The dilemma downtown churches face with dwindling congregations
Are you planning a visit to an old church during the Christmas season? Maybe you're a regular church goer or you might only set foot inside a religious sanctuary once a year.
However often you attend, administrators of downtown churches in St. John's say everyone should be concerned about the future of these historic buildings. Congregations are struggling with structural problems, exorbitant heating costs and fewer and fewer people in pews.
Between Patrick Street in the west end and King's Bridge Road in the east, there are nine churches. One church is Presbyterian, two are Anglican, two are Catholic and four are United Churches. St. Thomas's Anglican church is the oldest, built in 1836. The newest is Cochrane Street United, opened in 1915 during the First World War.
Cochrane Street United Church
Rev. Miriam Bowlby says Cochrane Street United has had persistent leaks for almost a century.
"The person who does our archives told me that it had been leaking almost since the church building was built either 1917 or 1918 and so we've had a long problem of figuring out what exactly the right solution is to fixing the roof," she said.
I get people come to the door who are sent here from their counsellors from other government institutions who have no way to meet their needs, and they send them to us because they throw their hands in the air.- Rev. Guy Matthews
Buckets of various sizes have been set up in the gallery to catch rainwater. In one corner, a child's swimming pool had been placed under a large sheet of plastic covering a leak in the ceiling. Ornately decorated plaster is soggy, paint is peeling off walls, and alongside beautiful stained glass windows are brown water stains on the ceiling.
Luckily, roofers have started repairs. The cost of the job is estimated to be between $80,000 and $100,000.
Then, there's the cost of heat. Bowlby says keeping the church warm eats up about a third of the church's budget. The first three months of last winter were particularly challenging.
"I know we'd spent about $60,000 by March. So that's a lot for a small congregation to sustain over any kind of time period," she said.
Roman Catholic Basilica Cathedral
The winter of 2014 was also hard on the Roman Catholic Basilica of St. John the Baptist in St. John's. Father Charlie Kelly points to plaster bubbling out on both sides of the altar.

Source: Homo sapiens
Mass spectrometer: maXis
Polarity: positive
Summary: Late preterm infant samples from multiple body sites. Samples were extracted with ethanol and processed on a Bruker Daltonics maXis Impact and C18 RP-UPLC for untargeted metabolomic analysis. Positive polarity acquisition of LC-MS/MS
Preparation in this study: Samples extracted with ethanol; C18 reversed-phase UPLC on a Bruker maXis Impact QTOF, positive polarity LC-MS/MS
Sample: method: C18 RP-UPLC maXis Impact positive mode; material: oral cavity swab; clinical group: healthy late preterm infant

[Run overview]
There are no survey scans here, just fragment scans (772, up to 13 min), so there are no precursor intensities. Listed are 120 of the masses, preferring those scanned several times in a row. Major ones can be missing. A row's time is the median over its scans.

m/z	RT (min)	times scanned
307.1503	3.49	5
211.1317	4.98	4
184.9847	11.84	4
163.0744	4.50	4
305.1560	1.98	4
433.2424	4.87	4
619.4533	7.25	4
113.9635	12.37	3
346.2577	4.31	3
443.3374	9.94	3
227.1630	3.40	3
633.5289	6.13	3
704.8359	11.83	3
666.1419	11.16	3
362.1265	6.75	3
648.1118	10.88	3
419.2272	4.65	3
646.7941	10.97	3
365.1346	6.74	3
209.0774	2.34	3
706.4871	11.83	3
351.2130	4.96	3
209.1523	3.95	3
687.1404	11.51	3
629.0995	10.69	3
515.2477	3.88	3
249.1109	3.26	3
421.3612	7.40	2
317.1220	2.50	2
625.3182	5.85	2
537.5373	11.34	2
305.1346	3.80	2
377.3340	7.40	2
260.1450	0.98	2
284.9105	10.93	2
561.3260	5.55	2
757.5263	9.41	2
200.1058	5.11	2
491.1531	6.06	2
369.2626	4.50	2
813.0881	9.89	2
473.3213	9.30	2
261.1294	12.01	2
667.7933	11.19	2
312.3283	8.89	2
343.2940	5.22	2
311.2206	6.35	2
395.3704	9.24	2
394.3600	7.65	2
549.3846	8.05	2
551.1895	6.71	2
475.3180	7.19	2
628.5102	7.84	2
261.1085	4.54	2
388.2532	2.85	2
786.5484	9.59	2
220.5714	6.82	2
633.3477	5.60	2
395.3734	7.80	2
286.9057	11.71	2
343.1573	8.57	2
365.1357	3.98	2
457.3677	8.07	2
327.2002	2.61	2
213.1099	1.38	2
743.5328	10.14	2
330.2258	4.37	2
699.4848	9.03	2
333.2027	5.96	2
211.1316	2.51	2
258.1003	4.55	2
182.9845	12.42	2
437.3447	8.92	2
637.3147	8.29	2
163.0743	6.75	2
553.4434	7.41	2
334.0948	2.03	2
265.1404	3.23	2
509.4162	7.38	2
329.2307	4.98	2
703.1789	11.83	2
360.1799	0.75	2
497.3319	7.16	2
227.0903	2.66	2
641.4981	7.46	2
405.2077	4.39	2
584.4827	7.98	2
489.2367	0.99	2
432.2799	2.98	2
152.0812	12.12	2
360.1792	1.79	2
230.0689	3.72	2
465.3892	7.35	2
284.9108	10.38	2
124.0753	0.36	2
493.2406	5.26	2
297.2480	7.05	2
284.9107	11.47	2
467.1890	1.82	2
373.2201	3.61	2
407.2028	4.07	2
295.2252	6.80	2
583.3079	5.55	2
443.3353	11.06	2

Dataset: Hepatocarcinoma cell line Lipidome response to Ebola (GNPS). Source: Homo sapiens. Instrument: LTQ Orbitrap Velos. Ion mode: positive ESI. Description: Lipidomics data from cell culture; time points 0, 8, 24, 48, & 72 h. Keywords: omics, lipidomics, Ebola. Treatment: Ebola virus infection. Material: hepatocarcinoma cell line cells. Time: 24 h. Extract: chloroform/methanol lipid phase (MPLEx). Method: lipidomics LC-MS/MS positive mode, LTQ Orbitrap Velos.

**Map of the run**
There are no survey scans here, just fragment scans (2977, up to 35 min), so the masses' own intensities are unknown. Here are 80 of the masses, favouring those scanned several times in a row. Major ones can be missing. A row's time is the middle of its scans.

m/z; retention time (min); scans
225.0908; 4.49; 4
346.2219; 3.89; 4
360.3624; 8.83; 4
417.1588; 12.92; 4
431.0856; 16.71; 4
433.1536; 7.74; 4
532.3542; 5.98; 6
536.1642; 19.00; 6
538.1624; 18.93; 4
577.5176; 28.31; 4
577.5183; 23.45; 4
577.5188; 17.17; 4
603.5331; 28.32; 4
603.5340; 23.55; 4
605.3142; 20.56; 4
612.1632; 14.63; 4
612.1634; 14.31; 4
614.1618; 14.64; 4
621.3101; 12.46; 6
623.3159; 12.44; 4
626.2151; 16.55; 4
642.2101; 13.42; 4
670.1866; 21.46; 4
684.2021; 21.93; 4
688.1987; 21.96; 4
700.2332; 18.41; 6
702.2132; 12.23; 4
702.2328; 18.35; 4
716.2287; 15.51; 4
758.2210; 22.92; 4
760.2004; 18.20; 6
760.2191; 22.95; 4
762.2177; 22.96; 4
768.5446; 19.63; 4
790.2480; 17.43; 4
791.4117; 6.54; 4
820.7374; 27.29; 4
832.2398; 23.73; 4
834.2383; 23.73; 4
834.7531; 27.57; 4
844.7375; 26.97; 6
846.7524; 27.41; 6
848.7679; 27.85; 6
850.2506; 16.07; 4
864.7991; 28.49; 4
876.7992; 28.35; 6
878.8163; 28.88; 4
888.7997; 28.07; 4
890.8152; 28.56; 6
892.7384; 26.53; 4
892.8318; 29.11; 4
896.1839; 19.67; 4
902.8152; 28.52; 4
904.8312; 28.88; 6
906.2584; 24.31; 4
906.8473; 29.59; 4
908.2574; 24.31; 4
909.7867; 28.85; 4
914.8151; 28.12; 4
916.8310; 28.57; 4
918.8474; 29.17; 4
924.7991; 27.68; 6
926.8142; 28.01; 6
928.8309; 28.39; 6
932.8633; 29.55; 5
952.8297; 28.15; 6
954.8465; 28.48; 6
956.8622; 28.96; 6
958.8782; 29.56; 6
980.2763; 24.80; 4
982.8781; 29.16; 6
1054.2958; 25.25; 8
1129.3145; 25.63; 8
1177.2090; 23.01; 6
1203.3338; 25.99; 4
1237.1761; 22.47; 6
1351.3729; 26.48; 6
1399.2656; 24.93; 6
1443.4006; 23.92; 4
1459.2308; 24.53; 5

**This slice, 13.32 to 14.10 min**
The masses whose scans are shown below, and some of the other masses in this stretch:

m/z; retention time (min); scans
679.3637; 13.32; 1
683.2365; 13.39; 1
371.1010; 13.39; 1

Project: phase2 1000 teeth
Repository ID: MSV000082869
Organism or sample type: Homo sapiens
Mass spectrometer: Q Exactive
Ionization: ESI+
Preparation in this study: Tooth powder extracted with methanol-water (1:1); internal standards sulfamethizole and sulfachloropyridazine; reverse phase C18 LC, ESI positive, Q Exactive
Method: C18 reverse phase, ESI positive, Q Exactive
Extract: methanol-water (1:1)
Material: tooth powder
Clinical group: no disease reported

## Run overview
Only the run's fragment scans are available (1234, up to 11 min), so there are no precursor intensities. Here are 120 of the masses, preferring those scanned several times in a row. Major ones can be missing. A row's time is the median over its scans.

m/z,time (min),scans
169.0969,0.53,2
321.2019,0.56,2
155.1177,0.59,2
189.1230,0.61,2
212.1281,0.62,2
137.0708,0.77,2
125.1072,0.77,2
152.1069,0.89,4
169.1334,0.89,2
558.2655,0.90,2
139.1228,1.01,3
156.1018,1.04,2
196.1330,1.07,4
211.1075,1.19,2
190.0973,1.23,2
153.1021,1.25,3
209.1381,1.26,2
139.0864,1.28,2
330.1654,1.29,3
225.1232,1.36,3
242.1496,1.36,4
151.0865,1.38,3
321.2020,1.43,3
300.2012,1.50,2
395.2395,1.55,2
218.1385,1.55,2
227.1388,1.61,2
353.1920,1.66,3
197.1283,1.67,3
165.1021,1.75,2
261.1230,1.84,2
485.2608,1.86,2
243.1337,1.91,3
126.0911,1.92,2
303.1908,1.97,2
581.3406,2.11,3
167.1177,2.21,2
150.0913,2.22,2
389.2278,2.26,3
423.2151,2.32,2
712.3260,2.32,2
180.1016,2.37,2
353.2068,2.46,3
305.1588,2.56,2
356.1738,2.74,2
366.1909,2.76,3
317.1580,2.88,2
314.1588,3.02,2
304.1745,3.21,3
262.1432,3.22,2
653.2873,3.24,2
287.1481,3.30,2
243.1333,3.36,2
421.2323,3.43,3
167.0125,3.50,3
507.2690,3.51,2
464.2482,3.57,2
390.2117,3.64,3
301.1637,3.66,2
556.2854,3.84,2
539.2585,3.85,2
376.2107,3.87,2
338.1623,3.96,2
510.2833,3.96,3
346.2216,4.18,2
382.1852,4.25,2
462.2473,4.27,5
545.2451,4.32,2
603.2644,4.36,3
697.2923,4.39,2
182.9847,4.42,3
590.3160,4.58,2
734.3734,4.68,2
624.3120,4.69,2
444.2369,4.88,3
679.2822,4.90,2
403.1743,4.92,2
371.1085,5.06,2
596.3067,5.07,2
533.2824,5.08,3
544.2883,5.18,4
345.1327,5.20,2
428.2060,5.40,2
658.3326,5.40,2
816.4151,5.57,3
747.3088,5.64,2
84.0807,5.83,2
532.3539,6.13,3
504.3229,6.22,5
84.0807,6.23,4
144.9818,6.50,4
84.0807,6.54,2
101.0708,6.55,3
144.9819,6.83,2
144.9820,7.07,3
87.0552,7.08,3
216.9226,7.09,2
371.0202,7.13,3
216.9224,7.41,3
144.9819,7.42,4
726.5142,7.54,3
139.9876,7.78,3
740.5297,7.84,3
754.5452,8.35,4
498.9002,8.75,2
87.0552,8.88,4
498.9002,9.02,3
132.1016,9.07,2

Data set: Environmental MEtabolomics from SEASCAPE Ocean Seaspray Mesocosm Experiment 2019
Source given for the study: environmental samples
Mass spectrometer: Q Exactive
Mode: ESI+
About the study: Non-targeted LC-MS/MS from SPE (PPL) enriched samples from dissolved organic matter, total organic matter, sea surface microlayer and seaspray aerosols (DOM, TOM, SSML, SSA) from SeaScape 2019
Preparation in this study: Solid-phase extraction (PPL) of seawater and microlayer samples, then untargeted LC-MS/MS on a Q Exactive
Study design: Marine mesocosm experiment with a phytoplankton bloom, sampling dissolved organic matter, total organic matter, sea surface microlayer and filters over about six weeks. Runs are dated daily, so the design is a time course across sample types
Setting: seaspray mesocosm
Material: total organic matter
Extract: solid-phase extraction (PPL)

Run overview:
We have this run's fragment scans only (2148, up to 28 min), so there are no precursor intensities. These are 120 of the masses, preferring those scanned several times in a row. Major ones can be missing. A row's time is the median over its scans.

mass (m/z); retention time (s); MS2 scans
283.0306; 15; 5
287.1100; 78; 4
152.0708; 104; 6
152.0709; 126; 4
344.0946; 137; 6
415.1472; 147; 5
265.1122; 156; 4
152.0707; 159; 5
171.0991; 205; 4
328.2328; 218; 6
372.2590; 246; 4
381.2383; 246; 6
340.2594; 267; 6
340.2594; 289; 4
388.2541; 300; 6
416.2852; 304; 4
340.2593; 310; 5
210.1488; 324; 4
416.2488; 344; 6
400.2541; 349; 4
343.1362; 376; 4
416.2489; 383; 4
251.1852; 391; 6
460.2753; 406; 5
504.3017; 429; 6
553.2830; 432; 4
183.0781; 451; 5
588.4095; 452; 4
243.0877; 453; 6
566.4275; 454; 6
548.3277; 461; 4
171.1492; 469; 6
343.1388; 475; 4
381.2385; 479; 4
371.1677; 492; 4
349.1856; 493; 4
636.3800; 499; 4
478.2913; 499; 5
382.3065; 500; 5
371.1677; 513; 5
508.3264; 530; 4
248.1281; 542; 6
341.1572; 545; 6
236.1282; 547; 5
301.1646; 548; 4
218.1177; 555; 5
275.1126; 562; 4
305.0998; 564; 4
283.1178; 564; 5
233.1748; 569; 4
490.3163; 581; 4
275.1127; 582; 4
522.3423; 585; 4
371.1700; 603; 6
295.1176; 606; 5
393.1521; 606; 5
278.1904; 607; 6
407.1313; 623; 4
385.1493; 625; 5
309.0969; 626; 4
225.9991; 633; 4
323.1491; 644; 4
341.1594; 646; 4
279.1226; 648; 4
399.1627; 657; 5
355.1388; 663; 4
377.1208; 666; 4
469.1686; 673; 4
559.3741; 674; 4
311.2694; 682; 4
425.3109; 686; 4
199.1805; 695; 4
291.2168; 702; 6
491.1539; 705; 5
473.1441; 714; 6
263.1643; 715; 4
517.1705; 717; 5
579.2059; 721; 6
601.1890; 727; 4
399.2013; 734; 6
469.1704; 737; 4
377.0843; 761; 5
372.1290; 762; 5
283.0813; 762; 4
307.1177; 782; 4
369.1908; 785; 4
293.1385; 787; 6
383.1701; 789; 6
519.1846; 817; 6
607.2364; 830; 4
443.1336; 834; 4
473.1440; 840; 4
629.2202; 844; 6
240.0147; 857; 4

"It caused horrific damage here in the sanctuary on both the east and the west sides ... the weather beat in through the windows and in through the mortar itself, a lot of the mortar between the stone which was put there a century-plus ago has given way," says Kelly.
The Basilica was consecrated in 1855. Kelly says repairs to the original stained glass are expensive. The church has 28 more windows that have to be releaded and rebuilt.
We might have 20 or 30 christenings in a year, but very few of those people return to the church- George Parsons
"There are six main stained glass [windows] behind the altar. They've already been done at about $17,000 a piece," he said.
Heating bills at the Basilica are on average $10,000 a month. The church recently spent $2 million dollars to upgrade to a geo-thermal system. Now, the electrical system needs an upgrade too.
"That's a couple of million bucks just to work on that so when you add it up it's a real challenge and it's very, very difficult to meet the needs and the demands that are placed on us on daily basis, really," said Kelly.
As upkeep costs rise for downtown churches in St. John's, the number of people attending church on a regular basis is way down, meaning a lot less money in collection plates.
George Parsons, the program coordinator at George Street United Church, was christened there and still attends a service every Sunday.
The Basilica is No. 1 on the tourist list, you know, and when you pick up 15,000 to 17,000 tourists a year, who profits? We don't. That has to be restructured.- Father Charlie Kelly
He says long-time members are dying off and it's hard to draw new members in.